Guest blogger Aaron Underwood returns with the following story which originally ran in the December 2017 issue of Long Grove Living:
Once upon a time, Kaldi, an Ethiopian goat herder, noticed his goats dancing with unusual fervor after eating the red fruit of the coffee shrub. He tried some beans himself, and he too, had more pep in his step. He shared the discovery with some local monks and they tried boiling the bean and drinking the result, and then noticed they were unable to sleep that night. Coffee and humans have been intertwined ever since.
America got its first commercial coffee roaster in 1793. Beans were hard to come by and expensive, so coffee was really only something for the wealthy elite. The advent of steamships improved the supply and quality and brought the price down to something most people could afford. After World War II, production in Central America boomed, and by the 1950’s, coffee was an everyday staple in homes throughout the country. Maybe you’re like me and remember coffee coming in those big red tins with name brands like Hills Brothers. While this was, no doubt, an efficient way of getting coffee consumed by the masses, it wasn’t the tastiest end product. By the late 1970’s, a space in the market was opening up for specialty and gourmet offerings.
In our neck of the woods, there was a young enterprising mom from a gritty Chicago neighborhood, busy with her successful beauty parlor, but chasing her dream of a custom home. She had acquired a lot in Long Grove, and as her savings accumulated, the idea of opening a second business in the quaint little town of Long Grove became a passion. Back then, there were no available store fronts, and if you wanted a store, you had to grab one the moment someone decided to close up shop. The first one to come available for our young mom was the Coffee Bean. It was located across from Red Oaks in what had been a garage. The little shop sold antiques and coffee beans. The antiques were sold off and coffee beans and the trappings to grind and brew them became the sole focus. For variety, she started making her own flavored beans, which was unheard of at the time.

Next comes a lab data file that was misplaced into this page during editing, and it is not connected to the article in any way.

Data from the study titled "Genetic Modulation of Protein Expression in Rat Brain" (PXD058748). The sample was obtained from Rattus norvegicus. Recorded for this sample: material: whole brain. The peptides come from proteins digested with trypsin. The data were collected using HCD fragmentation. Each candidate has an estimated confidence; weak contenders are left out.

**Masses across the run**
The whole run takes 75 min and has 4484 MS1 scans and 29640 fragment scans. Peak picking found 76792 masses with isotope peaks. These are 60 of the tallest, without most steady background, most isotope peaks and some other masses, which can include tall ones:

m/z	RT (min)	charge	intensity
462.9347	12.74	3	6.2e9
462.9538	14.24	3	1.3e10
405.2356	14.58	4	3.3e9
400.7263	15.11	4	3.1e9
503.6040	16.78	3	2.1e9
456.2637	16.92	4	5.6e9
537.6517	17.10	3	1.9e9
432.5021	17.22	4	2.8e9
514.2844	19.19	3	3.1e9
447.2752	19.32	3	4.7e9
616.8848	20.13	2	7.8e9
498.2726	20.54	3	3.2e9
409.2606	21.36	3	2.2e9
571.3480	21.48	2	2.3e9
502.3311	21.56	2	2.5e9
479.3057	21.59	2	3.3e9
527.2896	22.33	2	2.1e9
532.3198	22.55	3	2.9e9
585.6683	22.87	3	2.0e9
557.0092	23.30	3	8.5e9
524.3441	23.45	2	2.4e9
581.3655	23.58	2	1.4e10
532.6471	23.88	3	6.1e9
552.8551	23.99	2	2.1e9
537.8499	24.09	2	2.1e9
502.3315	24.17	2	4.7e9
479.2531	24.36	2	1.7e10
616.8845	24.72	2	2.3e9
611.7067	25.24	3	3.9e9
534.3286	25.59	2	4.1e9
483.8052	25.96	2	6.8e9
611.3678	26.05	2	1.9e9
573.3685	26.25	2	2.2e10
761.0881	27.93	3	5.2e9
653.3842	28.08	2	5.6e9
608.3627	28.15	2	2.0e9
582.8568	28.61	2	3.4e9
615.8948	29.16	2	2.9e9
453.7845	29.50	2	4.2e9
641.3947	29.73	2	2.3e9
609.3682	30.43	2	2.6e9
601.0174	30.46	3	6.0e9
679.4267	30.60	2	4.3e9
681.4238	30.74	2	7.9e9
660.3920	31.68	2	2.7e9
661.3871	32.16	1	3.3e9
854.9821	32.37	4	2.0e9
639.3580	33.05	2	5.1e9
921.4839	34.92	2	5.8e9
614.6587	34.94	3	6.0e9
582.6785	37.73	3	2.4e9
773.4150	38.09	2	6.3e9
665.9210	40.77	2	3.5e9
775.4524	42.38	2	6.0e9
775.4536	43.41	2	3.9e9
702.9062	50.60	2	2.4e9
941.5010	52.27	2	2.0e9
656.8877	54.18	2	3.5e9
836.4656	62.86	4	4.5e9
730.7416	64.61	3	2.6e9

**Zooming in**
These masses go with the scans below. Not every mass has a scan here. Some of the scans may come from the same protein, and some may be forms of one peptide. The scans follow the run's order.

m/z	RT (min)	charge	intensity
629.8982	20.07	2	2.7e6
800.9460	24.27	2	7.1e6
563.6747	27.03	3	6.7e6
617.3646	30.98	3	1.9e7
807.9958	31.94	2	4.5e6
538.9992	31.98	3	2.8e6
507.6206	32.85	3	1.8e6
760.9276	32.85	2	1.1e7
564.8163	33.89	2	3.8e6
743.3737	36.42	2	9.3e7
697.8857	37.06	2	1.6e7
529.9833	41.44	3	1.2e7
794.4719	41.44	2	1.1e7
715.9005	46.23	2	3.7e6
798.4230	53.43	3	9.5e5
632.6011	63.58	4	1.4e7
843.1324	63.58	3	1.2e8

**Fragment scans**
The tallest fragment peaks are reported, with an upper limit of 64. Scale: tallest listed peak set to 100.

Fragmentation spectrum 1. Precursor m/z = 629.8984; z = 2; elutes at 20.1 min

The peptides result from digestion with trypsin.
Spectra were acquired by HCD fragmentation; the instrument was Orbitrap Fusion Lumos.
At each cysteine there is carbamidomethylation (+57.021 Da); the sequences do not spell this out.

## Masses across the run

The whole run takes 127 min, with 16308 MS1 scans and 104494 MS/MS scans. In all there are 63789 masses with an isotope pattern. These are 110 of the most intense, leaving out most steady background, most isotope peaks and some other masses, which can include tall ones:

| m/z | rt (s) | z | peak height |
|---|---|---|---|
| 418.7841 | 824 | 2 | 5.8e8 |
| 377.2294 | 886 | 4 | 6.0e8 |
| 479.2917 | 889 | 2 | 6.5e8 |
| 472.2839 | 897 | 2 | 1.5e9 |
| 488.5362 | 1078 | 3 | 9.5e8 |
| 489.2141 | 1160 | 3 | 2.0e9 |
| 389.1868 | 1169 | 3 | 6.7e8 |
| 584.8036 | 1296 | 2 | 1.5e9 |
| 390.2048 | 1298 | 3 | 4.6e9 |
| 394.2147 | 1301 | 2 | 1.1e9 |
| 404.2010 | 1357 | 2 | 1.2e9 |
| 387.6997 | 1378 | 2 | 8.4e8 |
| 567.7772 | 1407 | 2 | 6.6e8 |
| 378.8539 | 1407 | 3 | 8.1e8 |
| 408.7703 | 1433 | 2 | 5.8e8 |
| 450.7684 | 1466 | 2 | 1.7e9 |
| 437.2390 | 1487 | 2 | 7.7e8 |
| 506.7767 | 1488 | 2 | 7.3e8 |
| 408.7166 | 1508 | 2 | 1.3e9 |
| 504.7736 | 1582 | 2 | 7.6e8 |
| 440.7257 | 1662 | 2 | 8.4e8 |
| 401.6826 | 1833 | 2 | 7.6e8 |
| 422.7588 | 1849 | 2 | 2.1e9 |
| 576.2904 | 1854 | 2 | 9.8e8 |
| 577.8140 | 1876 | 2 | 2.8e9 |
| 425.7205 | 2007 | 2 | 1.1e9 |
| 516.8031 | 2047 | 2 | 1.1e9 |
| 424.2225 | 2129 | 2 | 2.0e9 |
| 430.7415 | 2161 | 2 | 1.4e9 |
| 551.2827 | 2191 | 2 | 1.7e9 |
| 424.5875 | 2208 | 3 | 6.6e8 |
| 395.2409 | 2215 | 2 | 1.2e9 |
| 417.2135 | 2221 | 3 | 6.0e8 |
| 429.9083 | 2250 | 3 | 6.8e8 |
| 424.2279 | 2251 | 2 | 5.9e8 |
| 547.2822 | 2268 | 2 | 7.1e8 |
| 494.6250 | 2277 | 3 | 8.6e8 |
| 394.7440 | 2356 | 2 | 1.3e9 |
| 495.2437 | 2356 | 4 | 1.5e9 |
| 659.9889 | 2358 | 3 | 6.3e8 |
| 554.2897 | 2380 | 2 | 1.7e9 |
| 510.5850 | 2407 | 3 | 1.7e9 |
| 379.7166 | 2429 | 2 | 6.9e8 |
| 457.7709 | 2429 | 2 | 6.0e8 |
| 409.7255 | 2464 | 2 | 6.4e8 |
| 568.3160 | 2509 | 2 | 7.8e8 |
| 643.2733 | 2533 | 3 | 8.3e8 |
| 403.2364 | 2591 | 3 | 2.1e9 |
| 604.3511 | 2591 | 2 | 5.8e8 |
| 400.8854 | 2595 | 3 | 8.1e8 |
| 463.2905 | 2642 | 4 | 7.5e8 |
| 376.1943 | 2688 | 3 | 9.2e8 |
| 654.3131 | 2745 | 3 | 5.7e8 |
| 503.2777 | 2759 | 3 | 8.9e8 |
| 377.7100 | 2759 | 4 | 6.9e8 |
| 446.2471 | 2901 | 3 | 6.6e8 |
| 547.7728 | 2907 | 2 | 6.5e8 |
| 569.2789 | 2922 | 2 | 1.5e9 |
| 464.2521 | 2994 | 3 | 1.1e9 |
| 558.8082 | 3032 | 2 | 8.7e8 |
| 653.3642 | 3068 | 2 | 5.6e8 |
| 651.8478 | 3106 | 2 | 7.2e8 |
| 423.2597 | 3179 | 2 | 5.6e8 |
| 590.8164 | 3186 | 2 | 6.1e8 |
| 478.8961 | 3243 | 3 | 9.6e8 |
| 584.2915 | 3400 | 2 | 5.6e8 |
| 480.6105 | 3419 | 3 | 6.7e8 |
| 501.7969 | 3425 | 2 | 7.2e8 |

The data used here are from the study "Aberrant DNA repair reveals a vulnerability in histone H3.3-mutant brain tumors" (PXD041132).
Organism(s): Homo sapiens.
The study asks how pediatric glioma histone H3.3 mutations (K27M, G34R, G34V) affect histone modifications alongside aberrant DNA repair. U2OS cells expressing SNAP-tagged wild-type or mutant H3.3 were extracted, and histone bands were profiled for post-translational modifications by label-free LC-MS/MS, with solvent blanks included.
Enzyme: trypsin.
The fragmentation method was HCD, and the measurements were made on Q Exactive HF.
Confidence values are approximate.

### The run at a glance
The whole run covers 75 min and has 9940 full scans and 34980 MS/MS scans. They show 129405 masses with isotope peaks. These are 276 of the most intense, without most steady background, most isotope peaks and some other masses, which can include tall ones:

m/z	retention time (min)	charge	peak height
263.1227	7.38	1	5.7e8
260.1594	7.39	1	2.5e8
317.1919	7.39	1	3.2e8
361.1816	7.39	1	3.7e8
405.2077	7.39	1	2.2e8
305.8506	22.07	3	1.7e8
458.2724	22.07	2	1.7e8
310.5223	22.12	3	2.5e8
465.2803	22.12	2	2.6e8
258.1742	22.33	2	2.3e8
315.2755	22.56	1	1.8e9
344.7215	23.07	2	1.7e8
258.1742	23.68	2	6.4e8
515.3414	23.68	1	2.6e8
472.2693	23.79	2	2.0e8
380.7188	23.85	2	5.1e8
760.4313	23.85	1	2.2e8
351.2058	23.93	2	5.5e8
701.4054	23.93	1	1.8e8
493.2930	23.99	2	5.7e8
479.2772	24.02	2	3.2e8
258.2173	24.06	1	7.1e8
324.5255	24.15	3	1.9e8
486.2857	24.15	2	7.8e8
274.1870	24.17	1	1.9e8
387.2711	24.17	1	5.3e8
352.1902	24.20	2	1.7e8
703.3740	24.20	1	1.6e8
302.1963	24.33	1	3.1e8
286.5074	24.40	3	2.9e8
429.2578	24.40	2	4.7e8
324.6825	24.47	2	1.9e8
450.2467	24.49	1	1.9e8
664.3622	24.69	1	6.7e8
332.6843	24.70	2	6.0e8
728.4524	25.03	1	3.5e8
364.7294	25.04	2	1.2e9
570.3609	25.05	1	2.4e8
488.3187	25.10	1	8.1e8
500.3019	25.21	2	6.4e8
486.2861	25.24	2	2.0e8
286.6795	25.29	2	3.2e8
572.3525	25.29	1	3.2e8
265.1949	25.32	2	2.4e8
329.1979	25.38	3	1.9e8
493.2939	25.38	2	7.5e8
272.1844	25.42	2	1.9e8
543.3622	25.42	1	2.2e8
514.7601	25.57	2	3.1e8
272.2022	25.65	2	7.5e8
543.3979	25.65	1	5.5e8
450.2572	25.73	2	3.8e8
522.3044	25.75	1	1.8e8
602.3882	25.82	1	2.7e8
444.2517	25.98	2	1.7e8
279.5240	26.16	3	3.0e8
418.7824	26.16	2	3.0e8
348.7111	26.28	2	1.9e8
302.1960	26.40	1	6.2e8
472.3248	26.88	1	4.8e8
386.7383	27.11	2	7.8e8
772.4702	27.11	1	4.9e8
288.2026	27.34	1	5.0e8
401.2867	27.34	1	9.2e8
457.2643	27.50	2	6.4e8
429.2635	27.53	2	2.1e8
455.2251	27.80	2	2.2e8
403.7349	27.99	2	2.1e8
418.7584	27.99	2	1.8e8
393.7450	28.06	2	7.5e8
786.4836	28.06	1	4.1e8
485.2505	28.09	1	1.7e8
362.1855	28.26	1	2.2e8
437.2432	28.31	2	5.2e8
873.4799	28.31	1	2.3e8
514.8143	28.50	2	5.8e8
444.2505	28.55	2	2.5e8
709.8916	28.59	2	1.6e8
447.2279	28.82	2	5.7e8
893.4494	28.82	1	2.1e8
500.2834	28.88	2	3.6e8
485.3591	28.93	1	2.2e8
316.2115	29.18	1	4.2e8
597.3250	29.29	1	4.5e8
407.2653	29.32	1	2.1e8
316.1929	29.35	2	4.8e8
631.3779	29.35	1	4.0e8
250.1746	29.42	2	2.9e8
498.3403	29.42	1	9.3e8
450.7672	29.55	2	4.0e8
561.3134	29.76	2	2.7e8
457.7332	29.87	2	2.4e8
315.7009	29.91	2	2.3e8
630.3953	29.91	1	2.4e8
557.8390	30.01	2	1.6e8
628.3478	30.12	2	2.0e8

She was on to something – people were buying it, and the word spread. Woodfield mall called asking for her to open a store. Then Northbrook court called. Then Randhurst mall. This was big. For legal purposes, Coffee Bean was too common a name, so the lawyer suggested the prefix it with their own name. Her husband Ed suggested Ed’s Coffee Bean, but the young mom’s middle name was Jean and that rhymed with bean, so Gloria Jean’s Coffee Bean it was. Over the next dozen years, well over a hundred stores opened around the country. Long Groveresident Gloria Kvetko had turned Gloria Jean’s Coffee Bean into the most recognized coffee franchise in America.
In 1993, an offer she couldn’t refuse for the company was put forth, and, somewhat reluctantly, she sold her coffee empire in 1993. The new owners eventually ran into difficulty, but the brand remained strong and positive, and today, under new owners yet again, it’s making a comeback.
The little Long Grove garage that was store #1 was sold as well. The new owner Karen Krahn, renamed it Beans and Leaves. A couple of years ago the store was acquired by Ethel Berger. Ethel has recently started working with the Long Grove Confectionary to create a new coffee shop next to Towner Green, to be called The Long Grove Coffee Company. A new company is moving into the little garage that Ethel vacated and will offer coffee and ice cream. The name Covered Bridge Creamery will now adorn the little garage.
Gloria Jean is happy to share her experiences and did so recently with a group of downtown merchants. Pictured is Gloria Jean with one of Long Grove’s current female entrepreneurs, Joanie Shunia, of Joanie’s Pizza. While Joanie currently doesn’t have any national expansion plans, you never know. Perhaps you should grab a slice now, so you’ll have bragging rights if Joanie’s Pizza ever becomes the household word that Gloria Jean’s Coffee Bean did.